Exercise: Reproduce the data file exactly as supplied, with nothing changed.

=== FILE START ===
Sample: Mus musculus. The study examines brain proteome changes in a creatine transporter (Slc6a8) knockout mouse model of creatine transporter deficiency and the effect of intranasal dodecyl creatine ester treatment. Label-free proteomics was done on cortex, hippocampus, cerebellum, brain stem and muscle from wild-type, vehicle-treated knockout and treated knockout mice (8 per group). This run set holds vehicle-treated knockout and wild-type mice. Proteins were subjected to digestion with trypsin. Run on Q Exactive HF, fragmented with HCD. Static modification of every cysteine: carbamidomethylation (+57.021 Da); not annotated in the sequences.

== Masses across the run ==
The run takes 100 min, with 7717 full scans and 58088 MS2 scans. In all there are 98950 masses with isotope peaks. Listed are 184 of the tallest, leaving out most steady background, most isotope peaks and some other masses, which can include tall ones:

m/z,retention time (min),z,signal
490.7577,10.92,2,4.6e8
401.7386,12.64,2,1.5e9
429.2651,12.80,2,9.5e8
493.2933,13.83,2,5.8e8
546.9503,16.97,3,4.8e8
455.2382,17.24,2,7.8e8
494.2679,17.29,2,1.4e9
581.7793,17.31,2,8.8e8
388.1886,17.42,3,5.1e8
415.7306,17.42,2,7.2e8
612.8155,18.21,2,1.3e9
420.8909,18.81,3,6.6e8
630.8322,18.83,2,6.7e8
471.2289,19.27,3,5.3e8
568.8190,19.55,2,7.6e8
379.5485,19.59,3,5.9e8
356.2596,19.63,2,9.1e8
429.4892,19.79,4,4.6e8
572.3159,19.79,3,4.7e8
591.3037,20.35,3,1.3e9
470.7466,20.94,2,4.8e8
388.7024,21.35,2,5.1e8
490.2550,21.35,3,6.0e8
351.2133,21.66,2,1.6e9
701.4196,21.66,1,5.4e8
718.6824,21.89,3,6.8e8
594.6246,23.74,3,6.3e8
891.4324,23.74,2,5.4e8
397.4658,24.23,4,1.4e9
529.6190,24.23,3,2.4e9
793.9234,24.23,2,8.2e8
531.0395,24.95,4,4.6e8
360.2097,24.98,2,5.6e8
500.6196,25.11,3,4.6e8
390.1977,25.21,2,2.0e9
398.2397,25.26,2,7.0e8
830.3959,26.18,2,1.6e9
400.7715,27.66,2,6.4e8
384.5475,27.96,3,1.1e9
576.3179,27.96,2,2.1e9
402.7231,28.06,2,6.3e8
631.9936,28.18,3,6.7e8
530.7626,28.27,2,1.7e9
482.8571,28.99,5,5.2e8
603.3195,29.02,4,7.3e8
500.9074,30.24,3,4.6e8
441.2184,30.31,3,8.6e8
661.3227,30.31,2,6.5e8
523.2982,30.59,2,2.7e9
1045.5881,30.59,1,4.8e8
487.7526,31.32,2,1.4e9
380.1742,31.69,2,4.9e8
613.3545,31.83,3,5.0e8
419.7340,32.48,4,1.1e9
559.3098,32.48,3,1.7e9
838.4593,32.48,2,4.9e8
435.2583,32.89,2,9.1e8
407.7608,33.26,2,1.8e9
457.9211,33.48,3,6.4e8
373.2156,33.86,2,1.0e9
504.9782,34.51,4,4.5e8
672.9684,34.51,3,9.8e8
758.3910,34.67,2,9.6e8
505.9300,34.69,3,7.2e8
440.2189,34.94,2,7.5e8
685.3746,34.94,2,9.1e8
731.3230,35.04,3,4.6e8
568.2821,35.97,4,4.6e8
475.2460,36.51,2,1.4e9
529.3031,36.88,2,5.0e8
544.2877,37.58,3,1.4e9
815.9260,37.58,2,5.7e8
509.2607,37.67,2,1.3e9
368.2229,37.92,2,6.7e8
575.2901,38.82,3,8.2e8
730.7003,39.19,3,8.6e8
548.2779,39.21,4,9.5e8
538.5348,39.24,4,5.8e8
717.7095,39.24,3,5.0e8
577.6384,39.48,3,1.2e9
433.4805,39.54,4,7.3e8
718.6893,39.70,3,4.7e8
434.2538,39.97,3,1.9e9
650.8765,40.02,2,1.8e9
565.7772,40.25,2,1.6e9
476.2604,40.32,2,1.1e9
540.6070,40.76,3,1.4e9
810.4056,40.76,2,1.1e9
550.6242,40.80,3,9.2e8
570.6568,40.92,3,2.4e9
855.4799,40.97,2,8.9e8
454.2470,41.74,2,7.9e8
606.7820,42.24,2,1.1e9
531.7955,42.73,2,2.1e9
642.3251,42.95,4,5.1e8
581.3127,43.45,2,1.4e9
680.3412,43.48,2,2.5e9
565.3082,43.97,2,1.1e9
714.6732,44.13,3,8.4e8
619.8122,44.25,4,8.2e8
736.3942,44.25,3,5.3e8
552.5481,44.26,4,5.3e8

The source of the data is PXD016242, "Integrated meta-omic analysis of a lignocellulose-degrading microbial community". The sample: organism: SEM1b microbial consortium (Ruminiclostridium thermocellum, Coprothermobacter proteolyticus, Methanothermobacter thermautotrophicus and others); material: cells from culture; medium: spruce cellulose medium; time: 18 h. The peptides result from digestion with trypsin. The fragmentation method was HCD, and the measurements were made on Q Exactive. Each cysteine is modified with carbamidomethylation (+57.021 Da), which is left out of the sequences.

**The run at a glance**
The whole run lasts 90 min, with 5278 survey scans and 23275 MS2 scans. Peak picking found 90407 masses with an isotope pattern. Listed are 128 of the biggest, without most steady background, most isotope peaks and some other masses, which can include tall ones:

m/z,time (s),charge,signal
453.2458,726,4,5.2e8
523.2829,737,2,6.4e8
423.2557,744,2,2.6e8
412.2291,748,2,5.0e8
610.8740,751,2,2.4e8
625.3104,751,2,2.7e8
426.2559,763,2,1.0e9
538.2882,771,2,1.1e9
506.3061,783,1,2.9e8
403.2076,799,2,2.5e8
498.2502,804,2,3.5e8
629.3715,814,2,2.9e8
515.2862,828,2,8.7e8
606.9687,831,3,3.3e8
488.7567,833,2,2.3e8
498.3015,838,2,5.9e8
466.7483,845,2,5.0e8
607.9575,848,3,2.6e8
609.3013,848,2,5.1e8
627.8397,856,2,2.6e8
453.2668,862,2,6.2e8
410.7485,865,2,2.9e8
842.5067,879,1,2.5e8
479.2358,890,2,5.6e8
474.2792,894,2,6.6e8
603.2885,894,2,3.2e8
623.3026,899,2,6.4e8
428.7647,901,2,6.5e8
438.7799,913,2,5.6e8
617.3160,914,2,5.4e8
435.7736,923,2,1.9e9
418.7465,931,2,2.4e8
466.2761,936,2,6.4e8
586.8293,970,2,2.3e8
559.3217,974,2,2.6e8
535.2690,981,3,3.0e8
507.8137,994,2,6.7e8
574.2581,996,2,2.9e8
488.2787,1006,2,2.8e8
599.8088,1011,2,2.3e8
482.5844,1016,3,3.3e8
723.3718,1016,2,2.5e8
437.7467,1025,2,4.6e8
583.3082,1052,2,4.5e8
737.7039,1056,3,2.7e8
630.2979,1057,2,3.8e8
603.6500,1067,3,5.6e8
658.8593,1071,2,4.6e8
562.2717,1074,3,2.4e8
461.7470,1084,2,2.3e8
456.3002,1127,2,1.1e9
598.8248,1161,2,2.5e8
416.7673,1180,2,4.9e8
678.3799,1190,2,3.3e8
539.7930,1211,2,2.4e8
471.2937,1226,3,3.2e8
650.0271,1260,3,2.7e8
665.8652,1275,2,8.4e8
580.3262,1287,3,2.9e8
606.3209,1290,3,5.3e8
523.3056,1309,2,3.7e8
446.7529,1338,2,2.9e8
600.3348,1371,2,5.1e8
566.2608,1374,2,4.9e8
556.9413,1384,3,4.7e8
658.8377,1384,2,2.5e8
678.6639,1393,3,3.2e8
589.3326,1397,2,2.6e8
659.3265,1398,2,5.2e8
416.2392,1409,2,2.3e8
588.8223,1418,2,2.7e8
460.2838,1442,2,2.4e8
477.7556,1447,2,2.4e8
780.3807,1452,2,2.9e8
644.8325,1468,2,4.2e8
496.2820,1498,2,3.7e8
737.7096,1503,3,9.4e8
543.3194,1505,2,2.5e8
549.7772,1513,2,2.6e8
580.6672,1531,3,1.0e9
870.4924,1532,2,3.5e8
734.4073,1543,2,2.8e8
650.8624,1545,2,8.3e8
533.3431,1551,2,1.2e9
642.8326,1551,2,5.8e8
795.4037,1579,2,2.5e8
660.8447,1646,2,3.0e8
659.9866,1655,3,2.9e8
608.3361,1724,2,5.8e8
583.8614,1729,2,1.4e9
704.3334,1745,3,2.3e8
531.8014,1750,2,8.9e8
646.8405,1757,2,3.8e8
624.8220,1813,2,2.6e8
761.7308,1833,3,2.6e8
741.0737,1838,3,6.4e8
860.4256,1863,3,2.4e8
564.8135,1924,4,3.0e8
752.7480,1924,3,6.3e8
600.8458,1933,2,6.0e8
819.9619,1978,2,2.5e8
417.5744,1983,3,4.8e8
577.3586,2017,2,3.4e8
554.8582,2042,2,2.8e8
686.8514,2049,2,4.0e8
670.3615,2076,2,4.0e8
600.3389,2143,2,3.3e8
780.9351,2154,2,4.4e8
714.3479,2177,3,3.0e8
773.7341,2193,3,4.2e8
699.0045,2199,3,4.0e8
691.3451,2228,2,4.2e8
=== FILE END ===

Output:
Sample: Mus musculus. The study examines brain proteome changes in a creatine transporter (Slc6a8) knockout mouse model of creatine transporter deficiency and the effect of intranasal dodecyl creatine ester treatment. Label-free proteomics was done on cortex, hippocampus, cerebellum, brain stem and muscle from wild-type, vehicle-treated knockout and treated knockout mice (8 per group). This run set holds vehicle-treated knockout and wild-type mice. Proteins were subjected to digestion with trypsin. Run on Q Exactive HF, fragmented with HCD. Static modification of every cysteine: carbamidomethylation (+57.021 Da); not annotated in the sequences.

== Masses across the run ==
The run takes 100 min, with 7717 full scans and 58088 MS2 scans. In all there are 98950 masses with isotope peaks. Listed are 184 of the tallest, leaving out most steady background, most isotope peaks and some other masses, which can include tall ones:

m/z,retention time (min),z,signal
490.7577,10.92,2,4.6e8
401.7386,12.64,2,1.5e9
429.2651,12.80,2,9.5e8
493.2933,13.83,2,5.8e8
546.9503,16.97,3,4.8e8
455.2382,17.24,2,7.8e8
494.2679,17.29,2,1.4e9
581.7793,17.31,2,8.8e8
388.1886,17.42,3,5.1e8
415.7306,17.42,2,7.2e8
612.8155,18.21,2,1.3e9
420.8909,18.81,3,6.6e8
630.8322,18.83,2,6.7e8
471.2289,19.27,3,5.3e8
568.8190,19.55,2,7.6e8
379.5485,19.59,3,5.9e8
356.2596,19.63,2,9.1e8
429.4892,19.79,4,4.6e8
572.3159,19.79,3,4.7e8
591.3037,20.35,3,1.3e9
470.7466,20.94,2,4.8e8
388.7024,21.35,2,5.1e8
490.2550,21.35,3,6.0e8
351.2133,21.66,2,1.6e9
701.4196,21.66,1,5.4e8
718.6824,21.89,3,6.8e8
594.6246,23.74,3,6.3e8
891.4324,23.74,2,5.4e8
397.4658,24.23,4,1.4e9
529.6190,24.23,3,2.4e9
793.9234,24.23,2,8.2e8
531.0395,24.95,4,4.6e8
360.2097,24.98,2,5.6e8
500.6196,25.11,3,4.6e8
390.1977,25.21,2,2.0e9
398.2397,25.26,2,7.0e8
830.3959,26.18,2,1.6e9
400.7715,27.66,2,6.4e8
384.5475,27.96,3,1.1e9
576.3179,27.96,2,2.1e9
402.7231,28.06,2,6.3e8
631.9936,28.18,3,6.7e8
530.7626,28.27,2,1.7e9
482.8571,28.99,5,5.2e8
603.3195,29.02,4,7.3e8
500.9074,30.24,3,4.6e8
441.2184,30.31,3,8.6e8
661.3227,30.31,2,6.5e8
523.2982,30.59,2,2.7e9
1045.5881,30.59,1,4.8e8
487.7526,31.32,2,1.4e9
380.1742,31.69,2,4.9e8
613.3545,31.83,3,5.0e8
419.7340,32.48,4,1.1e9
559.3098,32.48,3,1.7e9
838.4593,32.48,2,4.9e8
435.2583,32.89,2,9.1e8
407.7608,33.26,2,1.8e9
457.9211,33.48,3,6.4e8
373.2156,33.86,2,1.0e9
504.9782,34.51,4,4.5e8
672.9684,34.51,3,9.8e8
758.3910,34.67,2,9.6e8
505.9300,34.69,3,7.2e8
440.2189,34.94,2,7.5e8
685.3746,34.94,2,9.1e8
731.3230,35.04,3,4.6e8
568.2821,35.97,4,4.6e8
475.2460,36.51,2,1.4e9
529.3031,36.88,2,5.0e8
544.2877,37.58,3,1.4e9
815.9260,37.58,2,5.7e8
509.2607,37.67,2,1.3e9
368.2229,37.92,2,6.7e8
575.2901,38.82,3,8.2e8
730.7003,39.19,3,8.6e8
548.2779,39.21,4,9.5e8
538.5348,39.24,4,5.8e8
717.7095,39.24,3,5.0e8
577.6384,39.48,3,1.2e9
433.4805,39.54,4,7.3e8
718.6893,39.70,3,4.7e8
434.2538,39.97,3,1.9e9
650.8765,40.02,2,1.8e9
565.7772,40.25,2,1.6e9
476.2604,40.32,2,1.1e9
540.6070,40.76,3,1.4e9
810.4056,40.76,2,1.1e9
550.6242,40.80,3,9.2e8
570.6568,40.92,3,2.4e9
855.4799,40.97,2,8.9e8
454.2470,41.74,2,7.9e8
606.7820,42.24,2,1.1e9
531.7955,42.73,2,2.1e9
642.3251,42.95,4,5.1e8
581.3127,43.45,2,1.4e9
680.3412,43.48,2,2.5e9
565.3082,43.97,2,1.1e9
714.6732,44.13,3,8.4e8
619.8122,44.25,4,8.2e8
736.3942,44.25,3,5.3e8
552.5481,44.26,4,5.3e8

The source of the data is PXD016242, "Integrated meta-omic analysis of a lignocellulose-degrading microbial community". The sample: organism: SEM1b microbial consortium (Ruminiclostridium thermocellum, Coprothermobacter proteolyticus, Methanothermobacter thermautotrophicus and others); material: cells from culture; medium: spruce cellulose medium; time: 18 h. The peptides result from digestion with trypsin. The fragmentation method was HCD, and the measurements were made on Q Exactive. Each cysteine is modified with carbamidomethylation (+57.021 Da), which is left out of the sequences.

**The run at a glance**
The whole run lasts 90 min, with 5278 survey scans and 23275 MS2 scans. Peak picking found 90407 masses with an isotope pattern. Listed are 128 of the biggest, without most steady background, most isotope peaks and some other masses, which can include tall ones:

m/z,time (s),charge,signal
453.2458,726,4,5.2e8
523.2829,737,2,6.4e8
423.2557,744,2,2.6e8
412.2291,748,2,5.0e8
610.8740,751,2,2.4e8
625.3104,751,2,2.7e8
426.2559,763,2,1.0e9
538.2882,771,2,1.1e9
506.3061,783,1,2.9e8
403.2076,799,2,2.5e8
498.2502,804,2,3.5e8
629.3715,814,2,2.9e8
515.2862,828,2,8.7e8
606.9687,831,3,3.3e8
488.7567,833,2,2.3e8
498.3015,838,2,5.9e8
466.7483,845,2,5.0e8
607.9575,848,3,2.6e8
609.3013,848,2,5.1e8
627.8397,856,2,2.6e8
453.2668,862,2,6.2e8
410.7485,865,2,2.9e8
842.5067,879,1,2.5e8
479.2358,890,2,5.6e8
474.2792,894,2,6.6e8
603.2885,894,2,3.2e8
623.3026,899,2,6.4e8
428.7647,901,2,6.5e8
438.7799,913,2,5.6e8
617.3160,914,2,5.4e8
435.7736,923,2,1.9e9
418.7465,931,2,2.4e8
466.2761,936,2,6.4e8
586.8293,970,2,2.3e8
559.3217,974,2,2.6e8
535.2690,981,3,3.0e8
507.8137,994,2,6.7e8
574.2581,996,2,2.9e8
488.2787,1006,2,2.8e8
599.8088,1011,2,2.3e8
482.5844,1016,3,3.3e8
723.3718,1016,2,2.5e8
437.7467,1025,2,4.6e8
583.3082,1052,2,4.5e8
737.7039,1056,3,2.7e8
630.2979,1057,2,3.8e8
603.6500,1067,3,5.6e8
658.8593,1071,2,4.6e8
562.2717,1074,3,2.4e8
461.7470,1084,2,2.3e8
456.3002,1127,2,1.1e9
598.8248,1161,2,2.5e8
416.7673,1180,2,4.9e8
678.3799,1190,2,3.3e8
539.7930,1211,2,2.4e8
471.2937,1226,3,3.2e8
650.0271,1260,3,2.7e8
665.8652,1275,2,8.4e8
580.3262,1287,3,2.9e8
606.3209,1290,3,5.3e8
523.3056,1309,2,3.7e8
446.7529,1338,2,2.9e8
600.3348,1371,2,5.1e8
566.2608,1374,2,4.9e8
556.9413,1384,3,4.7e8
658.8377,1384,2,2.5e8
678.6639,1393,3,3.2e8
589.3326,1397,2,2.6e8
659.3265,1398,2,5.2e8
416.2392,1409,2,2.3e8
588.8223,1418,2,2.7e8
460.2838,1442,2,2.4e8
477.7556,1447,2,2.4e8
780.3807,1452,2,2.9e8
644.8325,1468,2,4.2e8
496.2820,1498,2,3.7e8
737.7096,1503,3,9.4e8
543.3194,1505,2,2.5e8
549.7772,1513,2,2.6e8
580.6672,1531,3,1.0e9
870.4924,1532,2,3.5e8
734.4073,1543,2,2.8e8
650.8624,1545,2,8.3e8
533.3431,1551,2,1.2e9
642.8326,1551,2,5.8e8
795.4037,1579,2,2.5e8
660.8447,1646,2,3.0e8
659.9866,1655,3,2.9e8
608.3361,1724,2,5.8e8
583.8614,1729,2,1.4e9
704.3334,1745,3,2.3e8
531.8014,1750,2,8.9e8
646.8405,1757,2,3.8e8
624.8220,1813,2,2.6e8
761.7308,1833,3,2.6e8
741.0737,1838,3,6.4e8
860.4256,1863,3,2.4e8
564.8135,1924,4,3.0e8
752.7480,1924,3,6.3e8
600.8458,1933,2,6.0e8
819.9619,1978,2,2.5e8
417.5744,1983,3,4.8e8
577.3586,2017,2,3.4e8
554.8582,2042,2,2.8e8
686.8514,2049,2,4.0e8
670.3615,2076,2,4.0e8
600.3389,2143,2,3.3e8
780.9351,2154,2,4.4e8
714.3479,2177,3,3.0e8
773.7341,2193,3,4.2e8
699.0045,2199,3,4.0e8
691.3451,2228,2,4.2e8